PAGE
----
Many (but not all) initial and common issues with Antergos (or many other systems) can be solved with the instructions and ideas shown in this thread.
Often the problems relate to booting, graphics, or hardware drivers. But the problems vary quite a lot, so precise answers are challenging to provide. Well, let’s try!
The more solutions we have, the better for all Antergos users!
- download the latest “full” ISO: https://antergos.com/try-it/
- “burn” the USB installer stick the right way: https://antergos.com/wiki/uncategorized/create-a-working-live-usb/
- UEFI vs. BIOS legacy systems require different methods related to booting, be sure to understand the main differences
- UEFI systems require an EFI partition (may already contain Windows stuff!), in vfat or FAT32 format. Disk has gpt partition table.
- BIOS legacy systems uses MBR. Disk has msdos partition table.
- optional: you may check (and even create) disk partitions with gparted program before installing
- advanced: terminal command lsblk -fm shows all partitions in detail
- many things to consider; easy start is to use and only one ext4 partition for Antergos (and an EFI partition in UEFI systems). Low RAM systems may need swap space, e.g. a swap file
- file systems: use ext4 if other alternatives don’t seem to work. Note that Linux cannot be installed on FAT32
- Sometimes Arch devs move official packages to AUR and that can create problems for the installer. As a workaround:
- check this for more info and a helper script
- edit /usr/share/cnchi/data/packages.xml and remove the problematic package reference
- restart the installer as root:
cnchi -p /usr/share/cnchi/data/packages.xml
- if grub menus generated by Antergos fail to boot other systems (in multiboot setup), see: grub-fix-generation
- download (or copy/paste) the PKGBUILD file
- run commands:
wget -q -O PKGBUILD https://github.com/manuel-192/Antergos/raw/master/grub-fix-generation/PKGBUILD makepkg -sic sudo update-grub reboot
Here are some useful ways to solve common problems. The following may apply to several problem types:
- update motherboard’s BIOS/firmware (NOTE: use exactly the right version for your machine!)
- install the correct driver for the hardware (check AUR if not in official packages)
- install another kernel (default is linux, try linux-lts), since sometimes kernel updates cause problems
- use dkms versions (e.g. nvidia-dkms) of packages (requires kernel headers: linux-headers and/or linux-lts-headers)
- downgrade (install package downgrade) a problematic package, but only temporarily until a real fix is available. Note that downgrading a package or library may cause problems in other packages or libraries, so be very careful if using it.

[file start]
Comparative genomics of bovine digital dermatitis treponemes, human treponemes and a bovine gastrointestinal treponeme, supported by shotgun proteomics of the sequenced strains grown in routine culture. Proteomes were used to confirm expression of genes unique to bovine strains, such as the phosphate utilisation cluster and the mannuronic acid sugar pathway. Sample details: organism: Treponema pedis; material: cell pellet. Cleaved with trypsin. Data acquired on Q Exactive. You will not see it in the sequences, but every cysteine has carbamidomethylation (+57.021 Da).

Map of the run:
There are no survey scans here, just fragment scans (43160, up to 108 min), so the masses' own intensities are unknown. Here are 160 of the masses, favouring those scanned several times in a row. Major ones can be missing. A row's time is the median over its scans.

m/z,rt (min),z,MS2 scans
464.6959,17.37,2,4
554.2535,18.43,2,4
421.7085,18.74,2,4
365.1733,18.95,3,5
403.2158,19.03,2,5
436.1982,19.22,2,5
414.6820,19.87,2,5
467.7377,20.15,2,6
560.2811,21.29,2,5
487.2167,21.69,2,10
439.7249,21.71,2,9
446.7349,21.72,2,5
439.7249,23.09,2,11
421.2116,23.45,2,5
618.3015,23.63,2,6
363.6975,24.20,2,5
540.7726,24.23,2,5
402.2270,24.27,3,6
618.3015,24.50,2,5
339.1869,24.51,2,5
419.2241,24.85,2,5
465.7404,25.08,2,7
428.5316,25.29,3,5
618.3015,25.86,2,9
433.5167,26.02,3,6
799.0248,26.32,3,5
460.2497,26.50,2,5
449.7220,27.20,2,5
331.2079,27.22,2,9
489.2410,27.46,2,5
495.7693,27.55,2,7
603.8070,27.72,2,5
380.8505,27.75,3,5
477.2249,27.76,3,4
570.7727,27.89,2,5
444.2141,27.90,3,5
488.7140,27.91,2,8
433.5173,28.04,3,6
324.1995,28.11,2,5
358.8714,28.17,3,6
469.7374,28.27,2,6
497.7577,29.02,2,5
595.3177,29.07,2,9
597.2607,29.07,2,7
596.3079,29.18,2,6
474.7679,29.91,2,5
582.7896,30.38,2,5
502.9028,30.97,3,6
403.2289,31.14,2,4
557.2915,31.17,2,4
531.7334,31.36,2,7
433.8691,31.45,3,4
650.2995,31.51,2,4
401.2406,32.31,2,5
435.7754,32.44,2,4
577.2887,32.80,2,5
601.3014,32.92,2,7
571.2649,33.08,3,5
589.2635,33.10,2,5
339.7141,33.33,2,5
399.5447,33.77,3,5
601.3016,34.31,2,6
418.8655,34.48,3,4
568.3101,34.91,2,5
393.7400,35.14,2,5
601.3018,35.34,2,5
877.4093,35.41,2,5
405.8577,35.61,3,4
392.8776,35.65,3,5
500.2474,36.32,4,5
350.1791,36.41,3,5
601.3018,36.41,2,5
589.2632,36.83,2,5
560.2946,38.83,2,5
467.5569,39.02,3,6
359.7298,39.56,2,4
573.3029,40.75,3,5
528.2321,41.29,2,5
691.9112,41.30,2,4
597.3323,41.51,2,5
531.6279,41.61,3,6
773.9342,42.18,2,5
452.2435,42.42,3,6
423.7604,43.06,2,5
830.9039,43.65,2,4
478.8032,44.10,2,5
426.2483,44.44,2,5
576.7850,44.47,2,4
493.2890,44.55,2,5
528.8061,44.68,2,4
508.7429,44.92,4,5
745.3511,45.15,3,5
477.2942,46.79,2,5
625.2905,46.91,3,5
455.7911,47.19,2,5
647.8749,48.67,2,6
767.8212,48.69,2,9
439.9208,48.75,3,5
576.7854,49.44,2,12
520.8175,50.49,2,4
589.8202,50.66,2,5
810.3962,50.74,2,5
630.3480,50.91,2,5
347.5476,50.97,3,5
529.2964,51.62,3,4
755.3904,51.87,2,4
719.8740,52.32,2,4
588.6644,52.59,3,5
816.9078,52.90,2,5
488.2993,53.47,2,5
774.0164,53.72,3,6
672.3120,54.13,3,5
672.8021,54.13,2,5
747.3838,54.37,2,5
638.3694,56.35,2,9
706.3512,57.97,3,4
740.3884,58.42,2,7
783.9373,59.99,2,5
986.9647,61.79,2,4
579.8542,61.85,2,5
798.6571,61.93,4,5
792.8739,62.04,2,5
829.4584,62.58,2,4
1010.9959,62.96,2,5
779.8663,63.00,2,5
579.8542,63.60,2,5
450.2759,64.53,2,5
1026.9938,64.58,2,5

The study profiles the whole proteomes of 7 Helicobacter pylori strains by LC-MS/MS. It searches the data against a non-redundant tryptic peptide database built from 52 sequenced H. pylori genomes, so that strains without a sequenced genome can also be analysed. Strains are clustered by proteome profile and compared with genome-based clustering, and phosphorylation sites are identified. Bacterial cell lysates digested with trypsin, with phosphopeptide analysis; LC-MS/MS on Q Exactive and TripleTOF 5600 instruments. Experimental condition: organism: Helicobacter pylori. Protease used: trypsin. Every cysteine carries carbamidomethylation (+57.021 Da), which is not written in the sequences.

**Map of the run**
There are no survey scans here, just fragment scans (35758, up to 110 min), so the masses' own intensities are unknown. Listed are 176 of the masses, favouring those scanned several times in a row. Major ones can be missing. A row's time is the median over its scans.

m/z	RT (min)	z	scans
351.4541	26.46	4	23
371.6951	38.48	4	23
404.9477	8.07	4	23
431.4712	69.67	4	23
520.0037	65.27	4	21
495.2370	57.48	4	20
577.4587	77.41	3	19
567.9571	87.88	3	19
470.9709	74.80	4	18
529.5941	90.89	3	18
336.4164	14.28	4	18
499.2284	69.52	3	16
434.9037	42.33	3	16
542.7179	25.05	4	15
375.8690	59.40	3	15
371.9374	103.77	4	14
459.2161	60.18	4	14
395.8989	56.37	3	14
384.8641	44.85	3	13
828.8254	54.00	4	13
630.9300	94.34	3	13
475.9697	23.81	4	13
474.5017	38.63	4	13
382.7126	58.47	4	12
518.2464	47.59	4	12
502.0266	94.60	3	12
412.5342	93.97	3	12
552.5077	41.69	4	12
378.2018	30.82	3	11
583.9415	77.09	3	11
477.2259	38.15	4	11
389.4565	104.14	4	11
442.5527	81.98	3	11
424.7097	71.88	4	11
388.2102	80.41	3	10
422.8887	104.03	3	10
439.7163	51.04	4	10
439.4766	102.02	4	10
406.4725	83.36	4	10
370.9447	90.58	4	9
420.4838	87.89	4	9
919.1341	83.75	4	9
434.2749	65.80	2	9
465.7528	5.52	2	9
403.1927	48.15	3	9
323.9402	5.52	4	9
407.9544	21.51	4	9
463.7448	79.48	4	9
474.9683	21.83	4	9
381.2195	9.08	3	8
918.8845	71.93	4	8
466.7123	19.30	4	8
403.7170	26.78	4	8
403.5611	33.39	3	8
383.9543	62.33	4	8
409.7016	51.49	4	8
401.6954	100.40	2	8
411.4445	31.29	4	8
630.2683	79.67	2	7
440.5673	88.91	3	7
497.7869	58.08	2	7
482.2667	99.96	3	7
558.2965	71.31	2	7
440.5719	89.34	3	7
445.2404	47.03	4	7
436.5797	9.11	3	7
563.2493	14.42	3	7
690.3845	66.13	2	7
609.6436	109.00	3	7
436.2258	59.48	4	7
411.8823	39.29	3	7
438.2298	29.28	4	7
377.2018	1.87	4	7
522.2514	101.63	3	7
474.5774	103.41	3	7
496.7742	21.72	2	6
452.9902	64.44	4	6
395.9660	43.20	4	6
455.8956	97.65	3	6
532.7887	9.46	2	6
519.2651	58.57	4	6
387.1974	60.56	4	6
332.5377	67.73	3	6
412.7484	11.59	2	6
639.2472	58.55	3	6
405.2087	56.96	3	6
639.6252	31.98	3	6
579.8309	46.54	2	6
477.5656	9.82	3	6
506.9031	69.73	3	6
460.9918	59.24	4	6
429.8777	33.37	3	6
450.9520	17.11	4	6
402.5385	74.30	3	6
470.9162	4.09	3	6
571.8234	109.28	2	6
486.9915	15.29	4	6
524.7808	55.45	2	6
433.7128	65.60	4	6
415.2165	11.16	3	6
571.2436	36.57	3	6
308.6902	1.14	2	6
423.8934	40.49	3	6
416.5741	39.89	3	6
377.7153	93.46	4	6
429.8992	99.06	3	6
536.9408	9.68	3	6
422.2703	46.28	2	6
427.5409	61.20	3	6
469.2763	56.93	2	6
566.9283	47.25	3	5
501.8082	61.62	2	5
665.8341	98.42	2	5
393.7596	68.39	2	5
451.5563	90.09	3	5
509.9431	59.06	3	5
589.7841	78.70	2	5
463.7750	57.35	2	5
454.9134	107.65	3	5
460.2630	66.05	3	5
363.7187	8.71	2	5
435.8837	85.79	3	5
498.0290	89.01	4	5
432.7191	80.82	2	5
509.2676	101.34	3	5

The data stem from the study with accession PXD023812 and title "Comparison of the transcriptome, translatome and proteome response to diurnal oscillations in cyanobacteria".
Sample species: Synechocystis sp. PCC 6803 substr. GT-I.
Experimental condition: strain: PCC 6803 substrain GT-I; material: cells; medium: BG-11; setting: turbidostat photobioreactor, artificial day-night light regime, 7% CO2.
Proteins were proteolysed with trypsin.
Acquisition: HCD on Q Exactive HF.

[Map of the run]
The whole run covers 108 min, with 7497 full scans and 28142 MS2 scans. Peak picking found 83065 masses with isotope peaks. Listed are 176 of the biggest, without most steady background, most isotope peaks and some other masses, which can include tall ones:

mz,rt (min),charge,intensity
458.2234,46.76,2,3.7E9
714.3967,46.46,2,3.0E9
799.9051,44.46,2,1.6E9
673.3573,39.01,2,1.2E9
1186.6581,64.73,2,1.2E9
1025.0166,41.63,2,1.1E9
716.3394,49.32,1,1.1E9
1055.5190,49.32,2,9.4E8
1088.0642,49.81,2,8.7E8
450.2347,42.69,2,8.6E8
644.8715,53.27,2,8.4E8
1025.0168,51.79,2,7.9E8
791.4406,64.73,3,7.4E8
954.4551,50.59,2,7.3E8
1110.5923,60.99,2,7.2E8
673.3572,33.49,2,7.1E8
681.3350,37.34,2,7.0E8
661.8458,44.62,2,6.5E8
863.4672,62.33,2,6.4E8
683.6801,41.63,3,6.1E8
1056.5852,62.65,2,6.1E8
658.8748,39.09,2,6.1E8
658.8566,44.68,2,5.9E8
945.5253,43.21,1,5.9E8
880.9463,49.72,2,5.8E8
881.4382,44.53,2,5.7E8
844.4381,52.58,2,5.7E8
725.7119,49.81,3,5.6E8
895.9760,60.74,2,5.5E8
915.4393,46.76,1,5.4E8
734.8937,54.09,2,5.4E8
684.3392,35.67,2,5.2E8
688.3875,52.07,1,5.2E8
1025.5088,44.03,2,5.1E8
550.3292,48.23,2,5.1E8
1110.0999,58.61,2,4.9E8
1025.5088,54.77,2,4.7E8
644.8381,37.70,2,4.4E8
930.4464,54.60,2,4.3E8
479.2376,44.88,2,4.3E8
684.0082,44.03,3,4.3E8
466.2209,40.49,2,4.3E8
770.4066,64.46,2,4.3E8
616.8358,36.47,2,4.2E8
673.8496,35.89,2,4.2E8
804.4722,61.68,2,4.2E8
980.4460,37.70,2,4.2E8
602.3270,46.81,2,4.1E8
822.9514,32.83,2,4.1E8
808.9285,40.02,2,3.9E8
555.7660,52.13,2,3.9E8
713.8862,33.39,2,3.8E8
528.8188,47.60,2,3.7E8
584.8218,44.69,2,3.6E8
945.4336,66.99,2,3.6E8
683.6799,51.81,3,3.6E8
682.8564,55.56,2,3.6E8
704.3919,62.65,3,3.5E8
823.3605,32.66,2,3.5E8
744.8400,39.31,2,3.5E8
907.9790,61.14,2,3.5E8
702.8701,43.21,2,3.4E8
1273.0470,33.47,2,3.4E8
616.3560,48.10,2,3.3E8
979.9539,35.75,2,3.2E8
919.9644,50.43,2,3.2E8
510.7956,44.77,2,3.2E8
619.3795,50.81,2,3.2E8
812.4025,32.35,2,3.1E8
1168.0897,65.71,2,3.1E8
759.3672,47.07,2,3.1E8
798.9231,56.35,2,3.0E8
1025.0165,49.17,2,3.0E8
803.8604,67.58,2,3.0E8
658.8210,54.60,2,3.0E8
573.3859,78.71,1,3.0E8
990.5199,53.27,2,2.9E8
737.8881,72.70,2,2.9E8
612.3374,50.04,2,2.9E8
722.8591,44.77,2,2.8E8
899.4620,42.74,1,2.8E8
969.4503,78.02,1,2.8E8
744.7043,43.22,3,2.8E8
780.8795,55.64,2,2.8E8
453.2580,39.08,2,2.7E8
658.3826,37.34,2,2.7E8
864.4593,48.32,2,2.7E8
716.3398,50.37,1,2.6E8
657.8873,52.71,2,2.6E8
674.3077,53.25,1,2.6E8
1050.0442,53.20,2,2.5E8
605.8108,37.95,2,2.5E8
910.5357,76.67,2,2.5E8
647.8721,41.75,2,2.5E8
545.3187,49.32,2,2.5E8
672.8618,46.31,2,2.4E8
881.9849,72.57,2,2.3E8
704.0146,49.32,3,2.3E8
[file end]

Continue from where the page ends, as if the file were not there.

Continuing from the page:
- users coming from other distros may find this useful: https://wiki.archlinux.org/index.php/Pacman/Rosetta
Graphics or booting related solutions
- change display manager (one of: lightdm, sddm, gdm). For example, commands to replace lightdm with sddm:
sudo pacman -S sddm sudo systemctl disable lightdm sudo systemctl enable sddm reboot
- blacklist unwanted graphics driver (e.g. nouveau)
- for Nvidia: use package nvidia-installer
- tip: use option
--testto see what would be changed
- tip: use option
- Intel graphics: older machines may require xf86-video-intel. For newer machines it is not recommended. If you have issues with Intel graphics, try to install (or uninstall) this package.
How to avoid some potential problems
- Rule of thumb: update your system at least once a week to keep it in good shape. Once a month or worse may cause annoying problems.
- Always write down changes you make to the system or settings! That may be very helpful later when trying to solve strange problems.
- Do not remove installed packages lightly, since that may render your install unable to boot. If you want to remove packages, make sure you know exactly what you are doing. Note that many packages have dependencies, so don’t delete the dependencies unless you are sure they are no more needed. However, usually AUR packages can be removed (unless it replaces a similar official package) without affecting your system’s stability. In case of problems, check the pacman logs at /var/log/pacman.log.
- In general, it is better to avoid AUR packages since they are not officially supported. Use them only if similar official package is not available and you really, really need that package. Still make sure the AUR package is not malware by reading its PKGBUILD file. If in doubt, you can show the PKGBUILD in the Antergos forum.
- Replacing or “blocking” official packages with AUR counterparts (or external packages) can cause hard to find problems.
pacman -Qmshows your installed foreign (usually AUR) packages.
Fixing stuff after install
- use arch-chroot to fix your system if you cannot boot the installed Antergos
And finally, don’t forget the mother of all remedies:
Reboot is important after making important system changes, like e.g. grub-mkconfig etc.
Some simple tips for troubleshooting
- start the app from a terminal and show the terminal output in case of trouble
- show logs and system info. There are quite a few logs (at /var/log) and system info apps available:
- systemctl status <service>
- inxi (AUR package)
More detailed info about the methods above are available have been discussed at the Antergos forum several times.
More info about the solutions above is available by searching the internet, especially at:
- Arch wiki
- Antergos wiki and forums
And Dear Reader, thanks for reading this far already!
If you have more solutions to common problems, please contribute and post them into this thread. Many other users are very happy to read the actual solutions!